Maybe by Easter I’ll be finished
We’ve been remodeling our downstairs bathroom.
The word, remodeling, however, is not the most fitting description of the gigantic undertaking of ripping out the guts of a bathroom and making it look spanking new all the while still utilizing its features.
No, no, no. A much more appropriate and apt description would be root-canaling. And any of you who’ve suffered with bathroom remodeling will agree. That is, if you did most of it yourself.
Now, if you have the funds to bring in a gang of 40 neo-technicians (that’s the new politically-correct term for undocumented precitizens (which is a new politically-correct term for illegal aliens)) who will swarm all over the room and have it redone in two hours; more power to you.
Most of us suffer through a longer remodeling effort, however, one probably of the same duration as the gestation period of an elephant.
Rita messed ours up, one upstairs and one down. So we (in this context, “we” is the politically-correct term for wife) decided to redo all three, two up, one down.
Some of you might remember a couple years back when I related my misadventures of putting down flooring in the upstairs bathrooms. This time, I wasn’t about to fool with the floor downstairs. The rest of the room, I figured I could handle, but when I put this floor down 30 years ago, I glued it.
At the time, I was given all sorts of advice at school on how to lay the vinyl floor glue it; don’t glue it; glue it in spots; don’t glue it in spots.
So, I did the latter. I glued it in spots, and I didn’t glue it in other spots.
Regardless, I wasn’t in the mood this time to scrape, scrape, scrape that floor. (Reminds me of that old song, “Smoke, smoke, smoke that cigarette.”).
Now two years ago when I bought the flooring for the upstairs bathrooms, I almost had a stroke when they quoted me a price. I remember remarking in all seriousness, “I just want it for two tiny bathrooms, not the whole house.”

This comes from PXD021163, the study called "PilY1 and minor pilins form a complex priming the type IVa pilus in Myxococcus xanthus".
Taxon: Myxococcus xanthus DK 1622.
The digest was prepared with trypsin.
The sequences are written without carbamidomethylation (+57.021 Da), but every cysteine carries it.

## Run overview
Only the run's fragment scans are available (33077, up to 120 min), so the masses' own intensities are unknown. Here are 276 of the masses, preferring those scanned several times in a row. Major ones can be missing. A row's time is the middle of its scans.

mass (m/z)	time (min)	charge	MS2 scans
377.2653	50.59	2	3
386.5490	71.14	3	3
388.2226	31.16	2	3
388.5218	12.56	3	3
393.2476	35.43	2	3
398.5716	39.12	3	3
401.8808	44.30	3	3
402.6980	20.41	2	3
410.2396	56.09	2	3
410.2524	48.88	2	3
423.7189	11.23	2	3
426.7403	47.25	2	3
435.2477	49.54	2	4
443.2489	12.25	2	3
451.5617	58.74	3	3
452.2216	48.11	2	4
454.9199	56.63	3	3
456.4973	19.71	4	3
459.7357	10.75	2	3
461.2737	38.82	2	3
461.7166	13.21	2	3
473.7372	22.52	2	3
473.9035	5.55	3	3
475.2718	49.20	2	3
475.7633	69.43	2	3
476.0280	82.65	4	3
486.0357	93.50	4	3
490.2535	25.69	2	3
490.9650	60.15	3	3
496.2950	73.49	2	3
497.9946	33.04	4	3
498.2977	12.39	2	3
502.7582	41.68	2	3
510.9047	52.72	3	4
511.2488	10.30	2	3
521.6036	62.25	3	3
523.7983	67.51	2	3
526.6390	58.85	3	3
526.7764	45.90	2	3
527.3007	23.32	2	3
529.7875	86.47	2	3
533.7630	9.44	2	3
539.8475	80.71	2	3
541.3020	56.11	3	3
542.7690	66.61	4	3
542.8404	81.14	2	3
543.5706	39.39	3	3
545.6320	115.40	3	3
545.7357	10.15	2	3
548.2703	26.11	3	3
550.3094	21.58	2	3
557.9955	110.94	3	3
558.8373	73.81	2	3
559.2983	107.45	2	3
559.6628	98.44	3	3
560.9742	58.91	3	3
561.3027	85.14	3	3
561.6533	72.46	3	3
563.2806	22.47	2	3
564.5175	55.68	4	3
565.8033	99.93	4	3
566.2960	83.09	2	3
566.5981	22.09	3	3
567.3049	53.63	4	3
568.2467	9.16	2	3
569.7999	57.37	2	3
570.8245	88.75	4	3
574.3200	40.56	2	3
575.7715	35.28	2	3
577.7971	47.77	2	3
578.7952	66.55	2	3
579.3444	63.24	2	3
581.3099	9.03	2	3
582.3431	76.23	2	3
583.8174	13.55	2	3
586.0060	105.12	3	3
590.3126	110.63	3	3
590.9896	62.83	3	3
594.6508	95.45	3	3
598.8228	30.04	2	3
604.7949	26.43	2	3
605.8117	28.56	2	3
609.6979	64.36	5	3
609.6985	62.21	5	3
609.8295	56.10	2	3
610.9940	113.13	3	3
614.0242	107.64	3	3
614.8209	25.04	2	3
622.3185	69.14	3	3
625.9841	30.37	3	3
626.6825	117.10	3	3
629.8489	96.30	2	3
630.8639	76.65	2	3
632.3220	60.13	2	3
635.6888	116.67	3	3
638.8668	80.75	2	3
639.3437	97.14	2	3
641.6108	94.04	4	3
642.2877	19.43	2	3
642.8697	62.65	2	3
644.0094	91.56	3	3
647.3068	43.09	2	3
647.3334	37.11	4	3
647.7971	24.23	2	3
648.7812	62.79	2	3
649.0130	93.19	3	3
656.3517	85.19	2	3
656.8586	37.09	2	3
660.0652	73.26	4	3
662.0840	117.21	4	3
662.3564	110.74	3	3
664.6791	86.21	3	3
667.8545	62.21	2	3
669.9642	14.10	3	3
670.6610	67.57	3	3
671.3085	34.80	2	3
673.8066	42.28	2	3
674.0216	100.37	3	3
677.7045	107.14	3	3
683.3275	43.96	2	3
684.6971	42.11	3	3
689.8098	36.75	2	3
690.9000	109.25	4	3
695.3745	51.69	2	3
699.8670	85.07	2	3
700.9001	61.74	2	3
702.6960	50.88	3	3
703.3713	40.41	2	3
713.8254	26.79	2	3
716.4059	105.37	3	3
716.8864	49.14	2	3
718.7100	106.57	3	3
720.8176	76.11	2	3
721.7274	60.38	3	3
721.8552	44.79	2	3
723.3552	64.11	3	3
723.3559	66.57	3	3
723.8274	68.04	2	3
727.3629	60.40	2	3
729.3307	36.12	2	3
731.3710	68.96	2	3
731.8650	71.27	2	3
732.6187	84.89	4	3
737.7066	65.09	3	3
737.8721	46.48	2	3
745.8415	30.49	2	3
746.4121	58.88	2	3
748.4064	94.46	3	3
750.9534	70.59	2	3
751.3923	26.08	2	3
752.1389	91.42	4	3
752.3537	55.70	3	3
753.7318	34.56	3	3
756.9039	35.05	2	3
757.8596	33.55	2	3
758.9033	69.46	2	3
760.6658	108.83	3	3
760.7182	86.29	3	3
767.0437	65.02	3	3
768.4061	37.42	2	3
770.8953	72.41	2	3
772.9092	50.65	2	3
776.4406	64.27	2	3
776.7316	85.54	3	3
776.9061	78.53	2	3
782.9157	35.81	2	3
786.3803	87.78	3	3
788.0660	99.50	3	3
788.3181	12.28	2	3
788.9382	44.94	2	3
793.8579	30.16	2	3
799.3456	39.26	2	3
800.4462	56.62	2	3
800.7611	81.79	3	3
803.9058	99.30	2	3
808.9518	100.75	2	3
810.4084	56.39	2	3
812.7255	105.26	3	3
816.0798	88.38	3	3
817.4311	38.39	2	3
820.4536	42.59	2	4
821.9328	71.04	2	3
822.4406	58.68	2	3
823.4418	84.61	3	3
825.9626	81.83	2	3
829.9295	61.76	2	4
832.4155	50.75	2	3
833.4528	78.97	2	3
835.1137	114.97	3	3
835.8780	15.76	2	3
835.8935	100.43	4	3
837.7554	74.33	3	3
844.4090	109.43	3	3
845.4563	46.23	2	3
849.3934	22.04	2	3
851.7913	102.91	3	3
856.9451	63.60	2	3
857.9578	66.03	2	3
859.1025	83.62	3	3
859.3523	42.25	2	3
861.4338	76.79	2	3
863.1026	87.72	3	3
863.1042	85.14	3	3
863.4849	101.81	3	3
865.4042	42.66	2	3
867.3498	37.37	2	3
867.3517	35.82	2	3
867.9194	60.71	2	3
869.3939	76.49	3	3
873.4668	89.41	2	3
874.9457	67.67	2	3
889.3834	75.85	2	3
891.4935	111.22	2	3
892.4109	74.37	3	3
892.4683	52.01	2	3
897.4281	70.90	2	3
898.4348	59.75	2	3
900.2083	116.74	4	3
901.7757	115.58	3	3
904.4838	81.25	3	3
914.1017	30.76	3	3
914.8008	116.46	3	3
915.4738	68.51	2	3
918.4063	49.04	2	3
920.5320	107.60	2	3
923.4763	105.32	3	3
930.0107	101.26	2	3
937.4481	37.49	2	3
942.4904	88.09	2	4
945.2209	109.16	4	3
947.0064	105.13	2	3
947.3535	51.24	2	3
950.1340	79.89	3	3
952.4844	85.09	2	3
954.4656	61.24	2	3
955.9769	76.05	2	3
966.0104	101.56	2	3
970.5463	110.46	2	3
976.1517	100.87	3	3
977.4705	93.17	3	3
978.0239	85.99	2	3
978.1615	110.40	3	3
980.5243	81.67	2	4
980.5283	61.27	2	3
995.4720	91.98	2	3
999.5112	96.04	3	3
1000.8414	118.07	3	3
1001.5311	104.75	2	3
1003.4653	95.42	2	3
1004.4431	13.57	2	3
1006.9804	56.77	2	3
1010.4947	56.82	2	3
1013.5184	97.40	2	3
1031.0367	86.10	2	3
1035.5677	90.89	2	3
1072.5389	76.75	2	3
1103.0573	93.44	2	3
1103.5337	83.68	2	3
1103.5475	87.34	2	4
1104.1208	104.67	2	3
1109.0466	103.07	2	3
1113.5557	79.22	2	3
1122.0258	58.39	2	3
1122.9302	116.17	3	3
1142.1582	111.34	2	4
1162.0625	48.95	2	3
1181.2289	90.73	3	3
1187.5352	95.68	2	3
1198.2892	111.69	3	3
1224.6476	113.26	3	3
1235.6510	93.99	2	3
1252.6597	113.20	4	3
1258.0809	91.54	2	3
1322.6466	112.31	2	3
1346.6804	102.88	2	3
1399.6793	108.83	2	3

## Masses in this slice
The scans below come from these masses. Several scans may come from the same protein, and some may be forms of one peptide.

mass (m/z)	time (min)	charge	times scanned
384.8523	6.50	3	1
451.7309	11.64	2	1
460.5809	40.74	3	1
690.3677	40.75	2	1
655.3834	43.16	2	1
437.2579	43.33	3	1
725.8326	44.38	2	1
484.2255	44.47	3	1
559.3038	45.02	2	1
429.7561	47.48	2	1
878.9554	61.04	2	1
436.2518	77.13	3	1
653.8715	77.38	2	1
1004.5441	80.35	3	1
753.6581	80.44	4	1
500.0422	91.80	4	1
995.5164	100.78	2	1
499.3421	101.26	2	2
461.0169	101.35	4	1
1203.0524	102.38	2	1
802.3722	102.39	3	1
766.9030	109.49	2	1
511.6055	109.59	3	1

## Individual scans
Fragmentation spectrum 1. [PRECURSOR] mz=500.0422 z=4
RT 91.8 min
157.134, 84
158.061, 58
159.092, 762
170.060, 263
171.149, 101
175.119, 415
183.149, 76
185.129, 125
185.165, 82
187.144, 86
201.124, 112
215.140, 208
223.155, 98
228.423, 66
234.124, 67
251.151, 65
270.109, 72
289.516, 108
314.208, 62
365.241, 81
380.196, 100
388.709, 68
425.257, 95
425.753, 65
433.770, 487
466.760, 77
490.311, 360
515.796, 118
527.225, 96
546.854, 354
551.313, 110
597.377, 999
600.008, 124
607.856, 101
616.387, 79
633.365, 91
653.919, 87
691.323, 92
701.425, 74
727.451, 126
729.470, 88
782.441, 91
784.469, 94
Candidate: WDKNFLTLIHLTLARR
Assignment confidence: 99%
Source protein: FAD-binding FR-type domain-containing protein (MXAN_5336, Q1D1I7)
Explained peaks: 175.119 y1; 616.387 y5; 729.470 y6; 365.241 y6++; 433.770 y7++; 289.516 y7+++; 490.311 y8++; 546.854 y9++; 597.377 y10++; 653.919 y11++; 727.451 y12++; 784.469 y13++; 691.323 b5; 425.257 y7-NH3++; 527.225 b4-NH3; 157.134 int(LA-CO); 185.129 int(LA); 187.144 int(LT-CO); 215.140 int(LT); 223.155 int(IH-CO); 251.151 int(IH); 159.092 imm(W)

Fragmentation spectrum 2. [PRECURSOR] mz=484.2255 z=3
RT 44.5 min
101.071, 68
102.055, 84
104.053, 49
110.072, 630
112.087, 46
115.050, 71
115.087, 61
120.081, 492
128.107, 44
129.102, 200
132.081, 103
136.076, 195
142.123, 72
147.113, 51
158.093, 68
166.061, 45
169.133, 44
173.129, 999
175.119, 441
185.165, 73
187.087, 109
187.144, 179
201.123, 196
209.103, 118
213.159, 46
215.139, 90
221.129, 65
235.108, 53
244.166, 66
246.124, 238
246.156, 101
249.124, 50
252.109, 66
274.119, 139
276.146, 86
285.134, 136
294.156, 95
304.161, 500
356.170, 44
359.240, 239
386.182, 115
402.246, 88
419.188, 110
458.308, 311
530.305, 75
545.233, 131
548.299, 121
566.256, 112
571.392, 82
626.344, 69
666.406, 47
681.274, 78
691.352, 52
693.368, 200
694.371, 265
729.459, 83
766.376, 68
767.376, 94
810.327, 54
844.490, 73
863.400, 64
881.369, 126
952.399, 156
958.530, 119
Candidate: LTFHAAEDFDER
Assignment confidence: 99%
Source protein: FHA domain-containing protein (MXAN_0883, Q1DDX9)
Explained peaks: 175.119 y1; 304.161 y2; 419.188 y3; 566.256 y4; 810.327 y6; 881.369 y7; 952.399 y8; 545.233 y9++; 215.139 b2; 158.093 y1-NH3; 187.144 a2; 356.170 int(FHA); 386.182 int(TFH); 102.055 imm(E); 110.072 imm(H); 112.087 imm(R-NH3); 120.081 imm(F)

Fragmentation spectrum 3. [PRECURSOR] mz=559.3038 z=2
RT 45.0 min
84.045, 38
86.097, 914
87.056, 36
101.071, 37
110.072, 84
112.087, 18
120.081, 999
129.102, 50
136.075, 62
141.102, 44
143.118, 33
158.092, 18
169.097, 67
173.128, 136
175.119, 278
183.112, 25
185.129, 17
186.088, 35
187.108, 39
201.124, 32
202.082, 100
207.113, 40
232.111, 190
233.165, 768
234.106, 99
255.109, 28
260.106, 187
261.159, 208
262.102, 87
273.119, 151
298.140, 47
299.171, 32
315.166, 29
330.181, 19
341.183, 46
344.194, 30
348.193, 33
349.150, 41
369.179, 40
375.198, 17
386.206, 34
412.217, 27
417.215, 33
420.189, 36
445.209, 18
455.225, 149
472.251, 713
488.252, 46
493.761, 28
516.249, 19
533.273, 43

Just as I know when my dentist enters the room, he always holds the 14-inch needle behind his back, I knew when I looked at the samples this time that the prices would be much astronomically higher. I prepared myself for the shock.
Now, you might think I’m stretching the truth here, folks, but my legs grew wobbly when I saw what I was going to have to pay.
You might wonder just why it took me so long to get all three bathrooms finished. It isn’t that I’m lazy. Oh, no. I like to plan.
You’ve got to have a plan so you’ll know where you’re going. And you must always seek expert advice about each facet of your plan.
Sometimes, it takes awhile to run experts down.
For those of you who don’t plan, let me give you a hint. Planning usually takes longer than the actual process. That’s the beauty of planning. Before I learned to plan, I was one of’those “measure once, cut once” handymen. I can’t begin to tell you how much material I ruined. Then an “expert” told me to “measure twice, cut once.”
Now, that‘s planning.
However, I did run into a small problem.
You see, I built our house, from framing in to completion.
Consequently, you might find a wall here or there a tad out of plumb, or a corner a couple degrees under or over 90.
Normally, that wouldn’t hurt, but when you’re putting up wainscoting, base mold, trim and ceiling mold, then cutting a fitting takes a little extra time.
In all fairness to me, however, our buddy, Ike, slowed the thing by a few weeks. I had to put up some trellis work, heft a fence upright until I can get it replaced, and brace a couple trees on the outside chance they’ll take hold before another storm.
I finally started wall-papering the bathroom, but I couldn’t get it to match. So, now, I’m waiting for someone to come in and float the wall. Who knows, maybe by Easter, I’ll be finished.